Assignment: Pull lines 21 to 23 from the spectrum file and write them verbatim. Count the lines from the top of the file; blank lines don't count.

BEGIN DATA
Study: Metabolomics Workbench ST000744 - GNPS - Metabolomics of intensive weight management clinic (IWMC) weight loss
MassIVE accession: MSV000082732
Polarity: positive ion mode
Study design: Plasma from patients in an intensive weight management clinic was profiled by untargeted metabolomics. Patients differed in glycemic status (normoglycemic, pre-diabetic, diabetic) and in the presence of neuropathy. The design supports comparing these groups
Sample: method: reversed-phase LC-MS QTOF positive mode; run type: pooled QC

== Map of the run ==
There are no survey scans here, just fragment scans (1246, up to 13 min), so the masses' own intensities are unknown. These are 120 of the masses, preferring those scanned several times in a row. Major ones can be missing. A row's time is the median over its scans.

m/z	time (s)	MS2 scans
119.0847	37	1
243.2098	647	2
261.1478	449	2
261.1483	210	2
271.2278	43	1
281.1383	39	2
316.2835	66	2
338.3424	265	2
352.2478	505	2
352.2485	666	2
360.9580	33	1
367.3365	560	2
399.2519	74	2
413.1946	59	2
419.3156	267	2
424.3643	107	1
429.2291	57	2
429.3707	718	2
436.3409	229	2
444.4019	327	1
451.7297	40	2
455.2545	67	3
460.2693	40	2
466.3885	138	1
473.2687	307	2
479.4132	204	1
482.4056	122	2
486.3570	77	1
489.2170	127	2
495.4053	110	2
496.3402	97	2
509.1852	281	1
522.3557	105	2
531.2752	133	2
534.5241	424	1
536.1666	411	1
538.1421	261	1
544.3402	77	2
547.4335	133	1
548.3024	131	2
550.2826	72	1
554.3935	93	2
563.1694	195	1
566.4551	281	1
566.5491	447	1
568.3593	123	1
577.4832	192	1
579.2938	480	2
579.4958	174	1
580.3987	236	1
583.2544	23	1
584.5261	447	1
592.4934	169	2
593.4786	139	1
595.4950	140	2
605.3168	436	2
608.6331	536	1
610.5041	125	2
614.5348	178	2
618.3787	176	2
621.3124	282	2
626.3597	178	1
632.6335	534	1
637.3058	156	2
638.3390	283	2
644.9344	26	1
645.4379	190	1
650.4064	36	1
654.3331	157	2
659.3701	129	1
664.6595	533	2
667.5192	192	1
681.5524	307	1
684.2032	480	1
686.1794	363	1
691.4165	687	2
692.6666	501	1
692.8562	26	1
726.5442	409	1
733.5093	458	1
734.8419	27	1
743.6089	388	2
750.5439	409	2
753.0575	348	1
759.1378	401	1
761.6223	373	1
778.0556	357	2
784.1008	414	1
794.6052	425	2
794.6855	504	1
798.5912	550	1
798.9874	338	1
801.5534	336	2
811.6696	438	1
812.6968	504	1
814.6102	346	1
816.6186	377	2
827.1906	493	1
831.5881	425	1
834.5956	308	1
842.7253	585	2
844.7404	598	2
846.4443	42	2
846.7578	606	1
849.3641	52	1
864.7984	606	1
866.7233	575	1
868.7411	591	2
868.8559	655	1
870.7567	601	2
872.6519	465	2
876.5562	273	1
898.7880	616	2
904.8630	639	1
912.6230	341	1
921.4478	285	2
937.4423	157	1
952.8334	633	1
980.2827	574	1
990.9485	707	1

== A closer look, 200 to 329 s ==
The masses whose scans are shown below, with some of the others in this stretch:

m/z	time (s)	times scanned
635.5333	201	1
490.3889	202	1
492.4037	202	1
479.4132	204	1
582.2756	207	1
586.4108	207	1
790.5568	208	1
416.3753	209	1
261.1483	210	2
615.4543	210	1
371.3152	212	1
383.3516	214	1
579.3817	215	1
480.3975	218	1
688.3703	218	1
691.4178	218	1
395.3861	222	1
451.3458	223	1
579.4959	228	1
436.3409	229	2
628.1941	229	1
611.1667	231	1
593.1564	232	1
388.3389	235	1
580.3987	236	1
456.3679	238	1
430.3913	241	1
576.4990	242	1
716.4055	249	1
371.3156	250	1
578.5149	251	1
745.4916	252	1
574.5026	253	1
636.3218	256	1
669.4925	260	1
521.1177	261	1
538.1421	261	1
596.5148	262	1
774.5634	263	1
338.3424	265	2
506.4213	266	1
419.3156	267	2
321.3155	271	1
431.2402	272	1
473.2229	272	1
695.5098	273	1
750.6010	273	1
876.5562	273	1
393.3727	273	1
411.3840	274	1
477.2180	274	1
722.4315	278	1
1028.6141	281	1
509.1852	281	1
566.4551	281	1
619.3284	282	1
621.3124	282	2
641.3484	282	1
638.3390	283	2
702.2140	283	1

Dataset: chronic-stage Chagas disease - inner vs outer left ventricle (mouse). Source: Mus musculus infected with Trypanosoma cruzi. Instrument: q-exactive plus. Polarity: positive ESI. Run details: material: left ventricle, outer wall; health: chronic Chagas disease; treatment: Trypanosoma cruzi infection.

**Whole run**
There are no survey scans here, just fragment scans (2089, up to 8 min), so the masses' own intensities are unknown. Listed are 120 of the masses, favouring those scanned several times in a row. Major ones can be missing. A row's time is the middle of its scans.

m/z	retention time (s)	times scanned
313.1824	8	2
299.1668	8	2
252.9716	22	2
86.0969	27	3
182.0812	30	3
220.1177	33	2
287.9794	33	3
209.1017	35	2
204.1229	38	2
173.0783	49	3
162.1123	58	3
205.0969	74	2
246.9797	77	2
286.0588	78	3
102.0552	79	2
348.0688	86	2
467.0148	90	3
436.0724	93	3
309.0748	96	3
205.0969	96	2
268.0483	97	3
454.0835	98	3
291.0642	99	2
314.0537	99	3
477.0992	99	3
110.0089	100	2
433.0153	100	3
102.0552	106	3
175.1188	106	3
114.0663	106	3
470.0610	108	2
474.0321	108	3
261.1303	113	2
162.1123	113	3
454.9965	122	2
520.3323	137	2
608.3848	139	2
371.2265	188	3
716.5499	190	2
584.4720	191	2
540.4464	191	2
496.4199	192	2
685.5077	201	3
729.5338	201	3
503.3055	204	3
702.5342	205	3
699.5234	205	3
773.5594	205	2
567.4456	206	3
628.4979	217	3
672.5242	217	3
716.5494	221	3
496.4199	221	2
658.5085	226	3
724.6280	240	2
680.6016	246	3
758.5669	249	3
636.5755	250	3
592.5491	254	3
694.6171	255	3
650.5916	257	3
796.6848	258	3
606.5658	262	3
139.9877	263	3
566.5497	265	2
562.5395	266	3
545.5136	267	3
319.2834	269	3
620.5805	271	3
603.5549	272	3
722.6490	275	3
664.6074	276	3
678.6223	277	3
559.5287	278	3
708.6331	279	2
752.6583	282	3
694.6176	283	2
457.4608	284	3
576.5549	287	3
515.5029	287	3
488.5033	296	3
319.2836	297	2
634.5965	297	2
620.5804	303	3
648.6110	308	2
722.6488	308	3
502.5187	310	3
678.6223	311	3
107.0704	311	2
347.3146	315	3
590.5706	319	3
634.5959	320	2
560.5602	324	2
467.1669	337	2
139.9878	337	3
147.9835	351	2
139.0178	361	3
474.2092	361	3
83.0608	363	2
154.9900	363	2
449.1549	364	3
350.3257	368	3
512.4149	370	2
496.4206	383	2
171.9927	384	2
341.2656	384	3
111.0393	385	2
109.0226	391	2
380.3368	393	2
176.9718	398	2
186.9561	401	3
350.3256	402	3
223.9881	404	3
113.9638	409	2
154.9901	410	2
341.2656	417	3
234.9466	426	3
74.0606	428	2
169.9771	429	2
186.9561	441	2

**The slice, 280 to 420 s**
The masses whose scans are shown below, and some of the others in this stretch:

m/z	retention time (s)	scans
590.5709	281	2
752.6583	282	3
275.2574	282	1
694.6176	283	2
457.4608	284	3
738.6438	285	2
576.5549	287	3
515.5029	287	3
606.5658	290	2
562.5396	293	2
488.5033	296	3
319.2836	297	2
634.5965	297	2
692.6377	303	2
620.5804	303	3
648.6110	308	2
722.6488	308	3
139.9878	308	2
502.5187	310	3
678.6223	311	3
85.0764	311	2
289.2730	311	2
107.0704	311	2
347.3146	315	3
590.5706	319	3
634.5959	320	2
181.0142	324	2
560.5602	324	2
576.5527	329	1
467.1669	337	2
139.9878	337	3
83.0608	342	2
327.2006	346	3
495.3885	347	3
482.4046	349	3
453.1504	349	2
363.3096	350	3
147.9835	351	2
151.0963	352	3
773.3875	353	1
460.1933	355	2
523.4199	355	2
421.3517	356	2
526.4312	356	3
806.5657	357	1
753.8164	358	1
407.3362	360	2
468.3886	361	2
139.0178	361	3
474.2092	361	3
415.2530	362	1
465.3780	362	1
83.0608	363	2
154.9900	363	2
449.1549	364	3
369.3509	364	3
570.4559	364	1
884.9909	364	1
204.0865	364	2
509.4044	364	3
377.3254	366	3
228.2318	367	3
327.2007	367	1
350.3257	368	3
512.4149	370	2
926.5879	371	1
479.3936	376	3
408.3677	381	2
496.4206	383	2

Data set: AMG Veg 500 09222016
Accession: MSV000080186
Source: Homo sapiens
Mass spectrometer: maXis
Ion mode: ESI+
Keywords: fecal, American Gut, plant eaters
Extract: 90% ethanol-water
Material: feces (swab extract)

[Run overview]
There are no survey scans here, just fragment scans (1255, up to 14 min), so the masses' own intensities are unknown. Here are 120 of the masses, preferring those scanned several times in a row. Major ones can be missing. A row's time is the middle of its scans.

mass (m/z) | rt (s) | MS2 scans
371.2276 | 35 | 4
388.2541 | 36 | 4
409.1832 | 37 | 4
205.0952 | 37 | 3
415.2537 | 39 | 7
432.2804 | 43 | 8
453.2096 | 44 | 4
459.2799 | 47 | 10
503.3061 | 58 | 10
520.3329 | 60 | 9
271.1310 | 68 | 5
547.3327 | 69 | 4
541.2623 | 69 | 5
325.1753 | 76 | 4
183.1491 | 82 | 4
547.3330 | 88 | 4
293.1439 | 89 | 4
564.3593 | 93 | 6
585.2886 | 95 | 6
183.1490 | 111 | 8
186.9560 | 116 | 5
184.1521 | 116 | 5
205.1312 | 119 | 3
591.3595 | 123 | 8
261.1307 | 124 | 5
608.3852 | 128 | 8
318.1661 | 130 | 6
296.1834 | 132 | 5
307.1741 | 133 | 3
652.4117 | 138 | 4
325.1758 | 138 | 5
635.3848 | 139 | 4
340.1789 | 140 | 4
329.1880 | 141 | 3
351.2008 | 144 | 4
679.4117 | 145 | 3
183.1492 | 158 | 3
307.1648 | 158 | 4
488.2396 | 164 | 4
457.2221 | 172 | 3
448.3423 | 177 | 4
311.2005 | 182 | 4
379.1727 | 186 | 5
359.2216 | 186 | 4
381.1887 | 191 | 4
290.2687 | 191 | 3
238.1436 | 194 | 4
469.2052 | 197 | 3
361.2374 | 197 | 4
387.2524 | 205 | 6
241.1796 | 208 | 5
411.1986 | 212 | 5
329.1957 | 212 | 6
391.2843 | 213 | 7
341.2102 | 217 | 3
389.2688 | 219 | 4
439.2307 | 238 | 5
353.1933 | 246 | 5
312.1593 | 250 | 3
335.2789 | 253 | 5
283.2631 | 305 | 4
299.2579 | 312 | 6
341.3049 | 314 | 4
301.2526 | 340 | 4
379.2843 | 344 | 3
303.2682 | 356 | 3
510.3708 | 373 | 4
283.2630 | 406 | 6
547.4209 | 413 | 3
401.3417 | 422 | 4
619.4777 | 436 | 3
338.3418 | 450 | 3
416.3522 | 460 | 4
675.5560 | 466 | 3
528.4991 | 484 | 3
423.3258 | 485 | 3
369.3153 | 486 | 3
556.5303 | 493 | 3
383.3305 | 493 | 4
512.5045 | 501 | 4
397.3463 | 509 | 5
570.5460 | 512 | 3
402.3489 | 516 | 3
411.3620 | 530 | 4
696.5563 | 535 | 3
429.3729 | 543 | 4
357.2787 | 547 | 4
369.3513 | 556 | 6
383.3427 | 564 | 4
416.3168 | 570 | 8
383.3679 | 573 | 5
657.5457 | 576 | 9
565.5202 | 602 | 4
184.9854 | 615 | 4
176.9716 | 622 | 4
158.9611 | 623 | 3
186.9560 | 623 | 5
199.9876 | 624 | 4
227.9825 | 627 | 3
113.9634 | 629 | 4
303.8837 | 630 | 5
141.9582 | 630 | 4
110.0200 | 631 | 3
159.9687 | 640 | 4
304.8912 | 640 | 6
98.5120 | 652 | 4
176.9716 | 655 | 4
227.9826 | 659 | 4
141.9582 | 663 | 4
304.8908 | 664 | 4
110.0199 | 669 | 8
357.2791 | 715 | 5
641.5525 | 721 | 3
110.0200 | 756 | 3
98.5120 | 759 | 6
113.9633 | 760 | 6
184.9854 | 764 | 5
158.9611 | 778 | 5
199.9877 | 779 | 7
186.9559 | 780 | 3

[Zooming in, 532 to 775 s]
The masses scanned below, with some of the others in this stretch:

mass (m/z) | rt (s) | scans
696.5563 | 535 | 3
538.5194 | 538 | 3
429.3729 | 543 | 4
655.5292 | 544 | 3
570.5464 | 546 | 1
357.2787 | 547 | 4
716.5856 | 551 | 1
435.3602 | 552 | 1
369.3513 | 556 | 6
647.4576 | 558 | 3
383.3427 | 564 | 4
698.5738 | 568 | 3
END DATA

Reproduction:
399.2519	74	2
413.1946	59	2
419.3156	267	2